Bill Gates is on Twitter. Yes, the real Bill Gates. Not too long after President Obama gave in and started tweeting, the man behind Microsoft is also right behind Obama in finally taking part in this microblogging phenomenon. We’re not too sure what Gates will be tweeting about, but we’re pretty positive it will be politically correct. We’re also not too sure if people will care about Gates joining Twitter, but they sure rolled out the red carpet for the billionaire philanthropist to join their site.
Bill Gates joins twitter @BillGates!
Gates has a verified account, which means that Twitter has validated Gates’ account as the real deal. With so many fake celebrity Twitter profiles out there, Twitter would hate for the masses to be confused about which Bill Gates profile to follow. Though still in private beta, the Verified Accounts feature from Twitter is a somewhat controversial way of appealing to certain Twitter users.
Some argue that such validated accounts are unfair to those that cannot participate in the private beta. Others fear that once Twitter makes the feature live, the process for having an account become verified will be too difficult to apply to all the legitimate Twitter profiles out there.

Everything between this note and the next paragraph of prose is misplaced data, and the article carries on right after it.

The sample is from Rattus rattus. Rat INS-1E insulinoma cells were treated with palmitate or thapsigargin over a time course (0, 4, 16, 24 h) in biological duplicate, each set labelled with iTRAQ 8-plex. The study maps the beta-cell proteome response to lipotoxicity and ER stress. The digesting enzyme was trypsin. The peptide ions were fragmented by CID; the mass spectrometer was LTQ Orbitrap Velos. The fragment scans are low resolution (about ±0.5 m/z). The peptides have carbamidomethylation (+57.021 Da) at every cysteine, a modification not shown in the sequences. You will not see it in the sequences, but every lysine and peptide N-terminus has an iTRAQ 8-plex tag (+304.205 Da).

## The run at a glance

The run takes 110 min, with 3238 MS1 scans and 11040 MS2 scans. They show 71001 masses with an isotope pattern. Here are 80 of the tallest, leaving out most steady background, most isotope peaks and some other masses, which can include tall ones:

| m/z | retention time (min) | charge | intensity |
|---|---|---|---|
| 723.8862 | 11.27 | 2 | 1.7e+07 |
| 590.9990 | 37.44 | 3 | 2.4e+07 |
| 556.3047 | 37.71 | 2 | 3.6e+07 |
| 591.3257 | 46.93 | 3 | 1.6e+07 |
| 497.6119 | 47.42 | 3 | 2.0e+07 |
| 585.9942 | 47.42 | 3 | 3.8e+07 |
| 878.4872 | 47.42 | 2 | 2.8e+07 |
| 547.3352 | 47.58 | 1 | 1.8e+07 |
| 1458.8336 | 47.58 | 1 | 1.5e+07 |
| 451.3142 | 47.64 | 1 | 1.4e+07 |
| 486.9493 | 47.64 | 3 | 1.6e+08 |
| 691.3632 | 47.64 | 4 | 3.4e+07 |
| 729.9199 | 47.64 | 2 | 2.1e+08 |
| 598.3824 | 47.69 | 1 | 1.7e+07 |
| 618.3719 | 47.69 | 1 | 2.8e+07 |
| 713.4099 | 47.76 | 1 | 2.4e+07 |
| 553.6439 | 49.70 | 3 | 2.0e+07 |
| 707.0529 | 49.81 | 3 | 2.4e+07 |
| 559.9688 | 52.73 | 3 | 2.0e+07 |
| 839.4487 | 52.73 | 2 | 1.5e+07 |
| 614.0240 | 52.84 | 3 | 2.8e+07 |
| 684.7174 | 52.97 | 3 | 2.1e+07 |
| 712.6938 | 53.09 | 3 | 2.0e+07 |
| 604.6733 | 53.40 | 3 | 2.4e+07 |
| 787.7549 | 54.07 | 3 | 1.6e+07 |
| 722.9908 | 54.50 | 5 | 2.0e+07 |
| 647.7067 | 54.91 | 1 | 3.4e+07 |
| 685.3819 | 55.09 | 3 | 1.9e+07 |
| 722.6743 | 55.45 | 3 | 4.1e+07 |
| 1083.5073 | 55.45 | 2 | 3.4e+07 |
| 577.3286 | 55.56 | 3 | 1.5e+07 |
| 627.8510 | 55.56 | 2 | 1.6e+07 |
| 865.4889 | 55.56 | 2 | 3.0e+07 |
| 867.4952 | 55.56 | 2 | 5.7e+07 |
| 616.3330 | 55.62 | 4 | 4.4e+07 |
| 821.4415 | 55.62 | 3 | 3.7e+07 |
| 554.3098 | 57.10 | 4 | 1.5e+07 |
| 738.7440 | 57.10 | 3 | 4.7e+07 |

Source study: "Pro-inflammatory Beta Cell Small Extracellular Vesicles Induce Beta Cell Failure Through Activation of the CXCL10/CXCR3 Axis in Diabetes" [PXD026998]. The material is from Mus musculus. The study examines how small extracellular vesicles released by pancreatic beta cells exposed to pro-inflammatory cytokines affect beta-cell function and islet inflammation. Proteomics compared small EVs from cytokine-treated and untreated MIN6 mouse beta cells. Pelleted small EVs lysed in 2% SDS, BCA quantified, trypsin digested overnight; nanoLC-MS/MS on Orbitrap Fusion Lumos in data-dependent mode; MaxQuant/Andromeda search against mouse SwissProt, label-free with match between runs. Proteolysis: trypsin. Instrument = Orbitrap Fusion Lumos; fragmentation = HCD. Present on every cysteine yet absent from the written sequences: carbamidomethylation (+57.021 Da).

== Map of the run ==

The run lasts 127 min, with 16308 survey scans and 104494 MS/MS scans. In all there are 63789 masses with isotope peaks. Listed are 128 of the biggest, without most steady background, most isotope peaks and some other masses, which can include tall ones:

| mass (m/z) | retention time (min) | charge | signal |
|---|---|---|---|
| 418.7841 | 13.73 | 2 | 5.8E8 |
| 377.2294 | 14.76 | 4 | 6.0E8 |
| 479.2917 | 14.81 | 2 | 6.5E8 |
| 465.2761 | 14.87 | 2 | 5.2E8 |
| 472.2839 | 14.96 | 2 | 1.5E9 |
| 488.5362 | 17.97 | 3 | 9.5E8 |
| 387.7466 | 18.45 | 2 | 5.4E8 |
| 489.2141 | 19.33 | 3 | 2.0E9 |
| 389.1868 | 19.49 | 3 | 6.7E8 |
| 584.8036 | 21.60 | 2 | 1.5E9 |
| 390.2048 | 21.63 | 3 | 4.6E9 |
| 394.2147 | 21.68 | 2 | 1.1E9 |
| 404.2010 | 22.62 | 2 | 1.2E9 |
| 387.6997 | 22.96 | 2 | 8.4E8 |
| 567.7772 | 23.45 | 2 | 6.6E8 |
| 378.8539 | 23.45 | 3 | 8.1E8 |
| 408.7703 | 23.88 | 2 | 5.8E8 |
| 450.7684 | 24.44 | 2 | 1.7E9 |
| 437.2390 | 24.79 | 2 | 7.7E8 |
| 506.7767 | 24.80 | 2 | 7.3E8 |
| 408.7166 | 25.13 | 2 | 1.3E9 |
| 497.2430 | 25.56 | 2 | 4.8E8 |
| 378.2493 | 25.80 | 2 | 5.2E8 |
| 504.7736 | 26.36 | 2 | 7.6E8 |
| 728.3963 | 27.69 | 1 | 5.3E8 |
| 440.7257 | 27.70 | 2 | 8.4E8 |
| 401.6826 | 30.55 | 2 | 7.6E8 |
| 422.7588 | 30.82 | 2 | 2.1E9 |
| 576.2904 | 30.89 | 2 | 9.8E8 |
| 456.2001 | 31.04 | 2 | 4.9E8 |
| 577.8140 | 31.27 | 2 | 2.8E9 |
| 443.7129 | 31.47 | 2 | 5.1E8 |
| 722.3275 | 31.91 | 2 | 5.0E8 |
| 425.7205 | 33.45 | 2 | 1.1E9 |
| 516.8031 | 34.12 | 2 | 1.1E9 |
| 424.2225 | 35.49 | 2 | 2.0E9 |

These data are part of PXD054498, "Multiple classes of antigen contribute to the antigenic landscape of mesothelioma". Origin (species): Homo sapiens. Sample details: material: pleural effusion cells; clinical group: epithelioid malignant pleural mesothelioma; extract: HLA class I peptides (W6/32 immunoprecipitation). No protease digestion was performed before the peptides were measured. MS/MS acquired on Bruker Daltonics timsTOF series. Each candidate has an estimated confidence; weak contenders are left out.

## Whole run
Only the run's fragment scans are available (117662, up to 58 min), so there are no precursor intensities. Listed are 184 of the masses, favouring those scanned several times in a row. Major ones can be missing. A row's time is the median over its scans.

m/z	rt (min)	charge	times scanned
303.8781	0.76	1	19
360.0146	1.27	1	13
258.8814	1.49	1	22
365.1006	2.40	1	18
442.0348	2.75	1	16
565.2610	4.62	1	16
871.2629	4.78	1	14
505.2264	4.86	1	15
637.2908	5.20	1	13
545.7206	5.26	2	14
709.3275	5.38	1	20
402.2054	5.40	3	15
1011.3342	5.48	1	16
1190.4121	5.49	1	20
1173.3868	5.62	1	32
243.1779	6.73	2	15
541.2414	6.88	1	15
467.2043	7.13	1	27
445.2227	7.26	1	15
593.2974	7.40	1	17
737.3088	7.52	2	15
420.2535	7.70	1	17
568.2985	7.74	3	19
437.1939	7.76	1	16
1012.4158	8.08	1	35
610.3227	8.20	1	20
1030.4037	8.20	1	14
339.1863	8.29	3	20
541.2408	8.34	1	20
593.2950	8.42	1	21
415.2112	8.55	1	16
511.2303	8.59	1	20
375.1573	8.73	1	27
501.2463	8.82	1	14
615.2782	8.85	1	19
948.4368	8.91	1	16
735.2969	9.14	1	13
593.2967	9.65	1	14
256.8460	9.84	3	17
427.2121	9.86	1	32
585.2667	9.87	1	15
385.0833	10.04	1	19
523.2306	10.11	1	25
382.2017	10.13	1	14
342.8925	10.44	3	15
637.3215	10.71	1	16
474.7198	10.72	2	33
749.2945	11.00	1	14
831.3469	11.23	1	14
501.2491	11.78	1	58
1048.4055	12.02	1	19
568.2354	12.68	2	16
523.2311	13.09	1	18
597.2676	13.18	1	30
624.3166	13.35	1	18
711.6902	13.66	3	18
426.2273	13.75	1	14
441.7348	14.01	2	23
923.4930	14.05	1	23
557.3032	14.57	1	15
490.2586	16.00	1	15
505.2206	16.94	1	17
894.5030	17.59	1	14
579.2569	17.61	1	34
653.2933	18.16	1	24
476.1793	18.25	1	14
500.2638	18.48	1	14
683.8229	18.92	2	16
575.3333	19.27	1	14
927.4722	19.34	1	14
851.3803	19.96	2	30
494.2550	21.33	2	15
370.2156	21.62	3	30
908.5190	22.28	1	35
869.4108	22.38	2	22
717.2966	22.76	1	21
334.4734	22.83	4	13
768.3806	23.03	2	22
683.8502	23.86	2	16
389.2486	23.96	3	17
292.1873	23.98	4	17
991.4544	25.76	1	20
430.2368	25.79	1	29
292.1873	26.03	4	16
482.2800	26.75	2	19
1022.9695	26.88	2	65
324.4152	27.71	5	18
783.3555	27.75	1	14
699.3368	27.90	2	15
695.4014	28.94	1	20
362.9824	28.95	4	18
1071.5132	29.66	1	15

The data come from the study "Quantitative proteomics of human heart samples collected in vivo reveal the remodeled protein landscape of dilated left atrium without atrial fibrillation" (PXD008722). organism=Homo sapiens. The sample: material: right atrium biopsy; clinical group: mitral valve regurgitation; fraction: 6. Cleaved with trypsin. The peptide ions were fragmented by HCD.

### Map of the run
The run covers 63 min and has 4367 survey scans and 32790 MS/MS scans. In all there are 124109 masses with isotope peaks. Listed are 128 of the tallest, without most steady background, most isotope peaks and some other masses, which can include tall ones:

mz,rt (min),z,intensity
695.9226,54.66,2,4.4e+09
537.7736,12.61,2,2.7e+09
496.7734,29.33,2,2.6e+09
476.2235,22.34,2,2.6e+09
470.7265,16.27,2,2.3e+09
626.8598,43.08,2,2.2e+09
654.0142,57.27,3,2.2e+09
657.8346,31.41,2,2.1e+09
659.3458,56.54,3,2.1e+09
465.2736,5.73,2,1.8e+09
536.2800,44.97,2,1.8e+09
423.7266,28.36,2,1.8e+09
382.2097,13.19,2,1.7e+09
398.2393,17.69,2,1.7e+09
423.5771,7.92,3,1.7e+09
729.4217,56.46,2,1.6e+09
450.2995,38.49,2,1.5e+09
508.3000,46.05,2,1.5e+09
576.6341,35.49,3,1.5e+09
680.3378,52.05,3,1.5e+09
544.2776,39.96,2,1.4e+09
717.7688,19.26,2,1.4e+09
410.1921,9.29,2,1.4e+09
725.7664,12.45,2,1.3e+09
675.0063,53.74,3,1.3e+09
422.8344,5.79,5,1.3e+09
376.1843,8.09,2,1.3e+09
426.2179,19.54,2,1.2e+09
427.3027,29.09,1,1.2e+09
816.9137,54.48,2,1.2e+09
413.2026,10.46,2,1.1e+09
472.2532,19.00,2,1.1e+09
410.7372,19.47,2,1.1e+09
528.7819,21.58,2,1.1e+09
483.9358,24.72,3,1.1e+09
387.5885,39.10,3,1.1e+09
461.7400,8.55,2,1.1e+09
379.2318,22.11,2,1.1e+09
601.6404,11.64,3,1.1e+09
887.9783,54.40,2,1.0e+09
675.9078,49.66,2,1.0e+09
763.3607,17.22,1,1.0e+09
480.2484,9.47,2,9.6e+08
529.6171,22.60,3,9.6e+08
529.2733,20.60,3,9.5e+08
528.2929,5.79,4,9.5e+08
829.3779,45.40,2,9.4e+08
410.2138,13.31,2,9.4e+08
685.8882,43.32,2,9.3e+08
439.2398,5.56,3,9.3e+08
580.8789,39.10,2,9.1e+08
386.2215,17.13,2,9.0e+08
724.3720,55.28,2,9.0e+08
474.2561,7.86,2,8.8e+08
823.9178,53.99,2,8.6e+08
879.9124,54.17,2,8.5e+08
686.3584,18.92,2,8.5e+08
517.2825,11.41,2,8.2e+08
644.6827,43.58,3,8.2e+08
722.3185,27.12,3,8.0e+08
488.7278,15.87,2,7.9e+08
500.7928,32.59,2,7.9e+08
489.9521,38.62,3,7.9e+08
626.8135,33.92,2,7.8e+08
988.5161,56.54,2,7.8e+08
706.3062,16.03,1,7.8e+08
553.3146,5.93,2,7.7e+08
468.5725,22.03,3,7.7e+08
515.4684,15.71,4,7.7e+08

Twitter wasn’t the only one to validate Gates’ joining of Twitter. Celebrity Twitter “Ambassador” Ashton Kutcher himself also welcomed Gates to the Twitter community. Gates responded with a thank you message to the fellow celebrity, noting that he still had a lot to learn about using Twitter.
Whether or not Gates is the actual person behind each tweet isn’t nearly as important as it is for Twitter to keep its celebrity users happy as pie. Little publicity opps such as the one just mentioned draws a great deal of attention to Twitter as a service. Millions follow celebrity Twitter users just to hear what they have to say. Getting a chance to listen in on conversations celebrities have with each other is a constant popularity contest, and we’re all waiting for some drama to go down.
Is Twitter hoping to continue down this path as part of its business model? Having indirect celebrity endorsements for Twitter as a service means that users will continue to follow the famous Twitter users. Leveraging this type of activity could be in the best interest of Twitter. Then again, it could take Twitter down the path of sell-outs, which could be a place of no return.
Cashing in on that kind of marketing would be a slippery slope for Twitter if incorporated into some kind of monetization method. While Twitter is certainly creating features that make it easier to attract and retain high profile users, the business aspect of turning Twitter into a publicity machine is unlikely to become part of the company’s repertoire.